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26 Jan 2017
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Almost exactly one year after the attack on three Ukrainian distribution substations, another campaign has targeted the country’s power transmission system. Ukrainian officials have attributed the attack to Russian perpetrators once again. Richard Piggin shares his thoughts on how this represents an escalation of cyber attack sophistication against a nation’s critical national infrastructure, as well as how the impact of such attacks can be mitigated in the future.
The most recent campaign is reported to have commenced on 6 December, continuing through to 20 December. Vsevolod Kovalchuk, a director at the Ukrainian national energy company Ukrenergo, told Reuters that the 200 megawatt interruption was equivalent to approximately a fifth of Kiev's night time energy consumption, and that the scale of the interruption was very rare.
The automation was shut down in the Pivnichna power transmission substation located north of Kiev. The remote terminal units (RTUs) opened circuit breakers, causing a power outage that lasted for 75 minutes. Power was restored manually, with full restoration early the following morning. Power loss was reported in northern Kiev and on the eastern bank of the Dnieper River and the surrounding area.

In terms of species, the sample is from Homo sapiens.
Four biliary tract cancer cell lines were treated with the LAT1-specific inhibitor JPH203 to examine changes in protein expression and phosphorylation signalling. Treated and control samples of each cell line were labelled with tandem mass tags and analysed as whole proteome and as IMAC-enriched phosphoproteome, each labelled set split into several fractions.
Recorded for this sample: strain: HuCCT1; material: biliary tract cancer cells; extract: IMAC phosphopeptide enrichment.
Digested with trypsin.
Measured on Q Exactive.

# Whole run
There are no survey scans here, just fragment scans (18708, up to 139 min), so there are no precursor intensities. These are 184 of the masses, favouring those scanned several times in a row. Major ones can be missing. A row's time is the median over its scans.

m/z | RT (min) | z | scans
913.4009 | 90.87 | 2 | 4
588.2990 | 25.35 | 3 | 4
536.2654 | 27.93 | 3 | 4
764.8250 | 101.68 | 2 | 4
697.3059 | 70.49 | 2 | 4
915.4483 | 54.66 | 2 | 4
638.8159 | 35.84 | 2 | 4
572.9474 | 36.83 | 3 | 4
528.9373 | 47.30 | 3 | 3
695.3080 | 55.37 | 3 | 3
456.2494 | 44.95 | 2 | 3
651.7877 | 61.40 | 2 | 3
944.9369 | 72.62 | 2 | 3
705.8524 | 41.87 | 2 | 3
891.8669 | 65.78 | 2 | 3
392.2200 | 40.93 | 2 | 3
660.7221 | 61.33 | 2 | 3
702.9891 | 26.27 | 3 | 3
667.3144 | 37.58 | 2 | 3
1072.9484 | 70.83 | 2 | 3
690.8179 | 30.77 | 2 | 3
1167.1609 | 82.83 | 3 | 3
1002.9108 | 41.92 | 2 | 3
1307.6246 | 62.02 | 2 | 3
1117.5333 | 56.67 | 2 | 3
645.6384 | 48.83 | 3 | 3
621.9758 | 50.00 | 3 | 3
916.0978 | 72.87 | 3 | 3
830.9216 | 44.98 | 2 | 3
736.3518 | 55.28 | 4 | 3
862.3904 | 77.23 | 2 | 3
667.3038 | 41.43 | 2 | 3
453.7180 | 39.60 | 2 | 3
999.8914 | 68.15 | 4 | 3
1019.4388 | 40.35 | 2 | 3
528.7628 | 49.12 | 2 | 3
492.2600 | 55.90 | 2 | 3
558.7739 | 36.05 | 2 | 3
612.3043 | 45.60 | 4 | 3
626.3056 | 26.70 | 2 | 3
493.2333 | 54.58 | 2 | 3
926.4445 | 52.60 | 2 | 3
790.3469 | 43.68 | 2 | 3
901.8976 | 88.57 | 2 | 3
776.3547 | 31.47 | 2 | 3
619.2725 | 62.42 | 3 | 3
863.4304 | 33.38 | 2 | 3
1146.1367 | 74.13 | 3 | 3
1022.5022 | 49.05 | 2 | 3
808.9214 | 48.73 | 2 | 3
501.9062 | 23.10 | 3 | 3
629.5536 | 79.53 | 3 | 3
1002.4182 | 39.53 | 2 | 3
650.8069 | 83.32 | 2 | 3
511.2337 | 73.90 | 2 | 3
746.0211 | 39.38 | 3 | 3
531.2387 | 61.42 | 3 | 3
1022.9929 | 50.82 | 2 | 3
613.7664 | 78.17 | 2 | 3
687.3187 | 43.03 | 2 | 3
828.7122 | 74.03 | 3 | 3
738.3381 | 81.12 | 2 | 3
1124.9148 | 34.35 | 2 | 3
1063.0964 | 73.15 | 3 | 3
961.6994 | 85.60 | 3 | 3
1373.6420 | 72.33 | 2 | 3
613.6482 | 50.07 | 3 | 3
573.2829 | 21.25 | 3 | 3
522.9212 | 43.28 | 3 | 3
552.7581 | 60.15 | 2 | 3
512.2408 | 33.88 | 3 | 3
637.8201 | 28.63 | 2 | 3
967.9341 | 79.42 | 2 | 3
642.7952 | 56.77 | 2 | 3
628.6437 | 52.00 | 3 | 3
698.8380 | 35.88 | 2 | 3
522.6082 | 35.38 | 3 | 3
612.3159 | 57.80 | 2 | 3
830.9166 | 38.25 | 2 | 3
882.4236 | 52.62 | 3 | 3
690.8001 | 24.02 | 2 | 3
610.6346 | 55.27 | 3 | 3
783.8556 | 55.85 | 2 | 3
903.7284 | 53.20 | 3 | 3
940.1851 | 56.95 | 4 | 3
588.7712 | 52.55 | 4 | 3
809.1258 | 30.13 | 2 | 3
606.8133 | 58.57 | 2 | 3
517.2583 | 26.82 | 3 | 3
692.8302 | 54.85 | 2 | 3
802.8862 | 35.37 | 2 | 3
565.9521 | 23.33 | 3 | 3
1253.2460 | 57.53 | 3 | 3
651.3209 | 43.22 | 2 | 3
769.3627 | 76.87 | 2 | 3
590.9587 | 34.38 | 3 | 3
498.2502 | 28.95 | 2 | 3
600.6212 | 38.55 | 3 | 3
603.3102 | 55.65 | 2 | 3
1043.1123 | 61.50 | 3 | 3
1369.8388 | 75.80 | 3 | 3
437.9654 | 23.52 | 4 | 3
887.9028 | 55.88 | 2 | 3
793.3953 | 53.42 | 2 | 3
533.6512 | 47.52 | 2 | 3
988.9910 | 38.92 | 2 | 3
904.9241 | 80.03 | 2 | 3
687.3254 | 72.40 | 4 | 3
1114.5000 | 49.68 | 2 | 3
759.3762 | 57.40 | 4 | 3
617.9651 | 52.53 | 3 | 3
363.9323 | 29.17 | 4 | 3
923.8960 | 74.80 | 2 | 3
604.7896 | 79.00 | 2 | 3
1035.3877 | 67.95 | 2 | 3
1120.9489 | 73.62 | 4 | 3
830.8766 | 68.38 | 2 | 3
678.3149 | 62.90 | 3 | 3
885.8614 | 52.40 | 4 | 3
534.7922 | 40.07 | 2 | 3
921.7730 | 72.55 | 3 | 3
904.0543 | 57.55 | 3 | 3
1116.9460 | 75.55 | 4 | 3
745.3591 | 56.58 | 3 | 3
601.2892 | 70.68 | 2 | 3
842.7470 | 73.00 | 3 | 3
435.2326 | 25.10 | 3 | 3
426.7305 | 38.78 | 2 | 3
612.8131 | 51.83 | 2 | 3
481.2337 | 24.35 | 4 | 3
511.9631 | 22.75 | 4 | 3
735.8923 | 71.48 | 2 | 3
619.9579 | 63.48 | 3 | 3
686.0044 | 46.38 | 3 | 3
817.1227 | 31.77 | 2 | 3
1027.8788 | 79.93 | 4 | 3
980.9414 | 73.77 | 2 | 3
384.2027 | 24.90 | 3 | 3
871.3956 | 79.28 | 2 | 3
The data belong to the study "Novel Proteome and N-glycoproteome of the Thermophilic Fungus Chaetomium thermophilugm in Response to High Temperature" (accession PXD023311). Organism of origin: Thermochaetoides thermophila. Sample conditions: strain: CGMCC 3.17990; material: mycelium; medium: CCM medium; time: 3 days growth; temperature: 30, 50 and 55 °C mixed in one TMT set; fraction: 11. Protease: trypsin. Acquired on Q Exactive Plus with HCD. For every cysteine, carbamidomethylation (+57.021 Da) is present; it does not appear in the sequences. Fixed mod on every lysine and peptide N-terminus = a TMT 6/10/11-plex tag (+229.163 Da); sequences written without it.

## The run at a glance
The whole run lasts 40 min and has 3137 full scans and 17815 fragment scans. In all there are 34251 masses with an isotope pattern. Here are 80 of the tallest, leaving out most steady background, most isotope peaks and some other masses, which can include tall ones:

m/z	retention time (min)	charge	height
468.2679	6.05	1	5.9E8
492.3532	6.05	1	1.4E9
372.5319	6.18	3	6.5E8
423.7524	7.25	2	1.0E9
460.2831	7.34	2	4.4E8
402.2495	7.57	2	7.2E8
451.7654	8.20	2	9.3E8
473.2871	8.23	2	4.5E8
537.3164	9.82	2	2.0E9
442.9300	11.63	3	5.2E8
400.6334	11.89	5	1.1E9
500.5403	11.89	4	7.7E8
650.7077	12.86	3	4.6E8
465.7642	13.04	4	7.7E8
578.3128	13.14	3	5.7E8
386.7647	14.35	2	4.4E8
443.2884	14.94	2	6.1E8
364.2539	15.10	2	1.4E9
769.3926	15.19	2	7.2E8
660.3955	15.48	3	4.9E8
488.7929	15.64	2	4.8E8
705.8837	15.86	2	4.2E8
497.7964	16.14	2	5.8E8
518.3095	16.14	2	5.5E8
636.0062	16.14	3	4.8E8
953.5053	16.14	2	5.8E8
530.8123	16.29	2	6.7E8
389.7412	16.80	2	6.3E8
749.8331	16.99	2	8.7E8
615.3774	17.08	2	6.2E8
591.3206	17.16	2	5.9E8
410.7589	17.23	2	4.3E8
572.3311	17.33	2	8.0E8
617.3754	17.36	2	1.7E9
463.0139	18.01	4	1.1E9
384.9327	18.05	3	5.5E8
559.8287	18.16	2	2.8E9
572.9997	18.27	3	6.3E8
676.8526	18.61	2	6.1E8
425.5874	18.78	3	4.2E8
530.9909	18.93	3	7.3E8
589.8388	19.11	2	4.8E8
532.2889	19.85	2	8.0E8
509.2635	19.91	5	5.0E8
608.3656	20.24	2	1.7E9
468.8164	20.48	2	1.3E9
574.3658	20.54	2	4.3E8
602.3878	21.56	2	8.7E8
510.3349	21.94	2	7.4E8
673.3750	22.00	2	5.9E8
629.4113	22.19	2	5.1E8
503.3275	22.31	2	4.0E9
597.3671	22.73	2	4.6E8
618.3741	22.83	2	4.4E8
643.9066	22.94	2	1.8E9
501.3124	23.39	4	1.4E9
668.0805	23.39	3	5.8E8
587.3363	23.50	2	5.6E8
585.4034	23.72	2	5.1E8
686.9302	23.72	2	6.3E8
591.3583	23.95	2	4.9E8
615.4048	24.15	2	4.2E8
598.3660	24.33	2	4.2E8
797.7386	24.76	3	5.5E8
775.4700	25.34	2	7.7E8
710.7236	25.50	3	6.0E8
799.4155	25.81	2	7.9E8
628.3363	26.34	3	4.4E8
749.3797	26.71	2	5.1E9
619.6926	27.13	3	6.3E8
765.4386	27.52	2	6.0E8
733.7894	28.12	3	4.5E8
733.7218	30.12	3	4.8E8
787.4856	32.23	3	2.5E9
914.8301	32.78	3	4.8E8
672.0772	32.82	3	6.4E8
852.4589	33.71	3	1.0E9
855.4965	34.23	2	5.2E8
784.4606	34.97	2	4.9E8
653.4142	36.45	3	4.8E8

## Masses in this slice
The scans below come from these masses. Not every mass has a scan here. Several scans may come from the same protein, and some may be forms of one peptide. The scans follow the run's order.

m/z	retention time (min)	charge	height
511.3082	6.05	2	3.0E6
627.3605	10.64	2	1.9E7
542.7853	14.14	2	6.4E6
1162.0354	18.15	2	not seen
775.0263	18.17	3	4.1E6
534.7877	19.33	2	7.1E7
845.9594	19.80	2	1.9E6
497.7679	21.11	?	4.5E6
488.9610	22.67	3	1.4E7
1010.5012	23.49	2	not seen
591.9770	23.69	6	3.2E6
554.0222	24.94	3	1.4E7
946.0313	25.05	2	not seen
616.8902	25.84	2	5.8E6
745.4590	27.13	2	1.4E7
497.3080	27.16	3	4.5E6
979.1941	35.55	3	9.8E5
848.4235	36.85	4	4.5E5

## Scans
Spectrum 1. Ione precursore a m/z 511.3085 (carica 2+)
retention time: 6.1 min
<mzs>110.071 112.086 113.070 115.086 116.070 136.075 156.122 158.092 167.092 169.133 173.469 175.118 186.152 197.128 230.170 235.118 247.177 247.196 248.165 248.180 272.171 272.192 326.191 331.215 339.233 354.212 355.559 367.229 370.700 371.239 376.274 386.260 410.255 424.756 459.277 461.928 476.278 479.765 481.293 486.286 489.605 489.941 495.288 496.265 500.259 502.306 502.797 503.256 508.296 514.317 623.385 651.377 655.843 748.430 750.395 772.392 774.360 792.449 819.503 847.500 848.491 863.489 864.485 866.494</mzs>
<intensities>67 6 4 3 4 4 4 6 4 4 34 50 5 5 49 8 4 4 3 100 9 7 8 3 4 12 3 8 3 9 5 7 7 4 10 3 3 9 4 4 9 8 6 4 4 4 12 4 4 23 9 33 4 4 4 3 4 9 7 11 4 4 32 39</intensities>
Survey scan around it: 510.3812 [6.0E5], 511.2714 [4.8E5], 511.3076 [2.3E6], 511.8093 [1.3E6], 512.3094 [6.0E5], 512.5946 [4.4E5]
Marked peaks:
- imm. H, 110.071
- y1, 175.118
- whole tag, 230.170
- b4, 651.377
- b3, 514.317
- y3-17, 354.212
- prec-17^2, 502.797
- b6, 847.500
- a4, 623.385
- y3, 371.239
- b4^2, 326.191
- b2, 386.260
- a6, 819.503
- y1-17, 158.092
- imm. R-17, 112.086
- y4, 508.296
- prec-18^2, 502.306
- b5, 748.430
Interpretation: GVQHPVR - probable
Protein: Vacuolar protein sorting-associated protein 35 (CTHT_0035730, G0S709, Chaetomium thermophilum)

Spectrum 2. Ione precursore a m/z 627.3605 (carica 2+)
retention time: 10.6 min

The Ukrenergo director described ‘external influences’ effecting workstations and SCADA (supervisory control and data acquisition) servers, and anomalies with transmission network data. Although investigations are ongoing, in the meantime researchers have confirmed significant similarities to the power outage a year earlier. This includes phishing attacks, with malware embedded in Microsoft document macros, and traces of BlackEnergy 3 malware used in the attacks targeting Ukraine Government organisations.
Oleksii Yasnskiy of ISSP labs, distinguished the more recent attacks, using significant obfuscation: “Being more complex and better organised.”
Marina Krotofil, a security researcher at Honeywell Industrial Cyber Security Lab contrasted the previous damaging attack: “They could do many more things, but obviously they didn’t have this as an intent. It was more like a demonstration of capabilities.”
Ukrainian media and security researchers have also reported further cyber-attacks including distributed denial of service (DDoS) attacks on the Defence Ministry, government sites, financial sector, railways, ports and electrical power transmission.
The electricity sector in particular and governments as a whole will be disturbed with the escalation illustrated by further attacks. Particularly the attack on a power transmission substation, with the potential for much greater impact than previous attacks on distribution sub-stations. Whether or not this is perceived as a demonstration or testing of capability, it raises concerns. Given the motivation to attack critical infrastructure with apparent impunity and in contravention of international law, the intent highlights the need for effective cyber security and well developed incident response planning.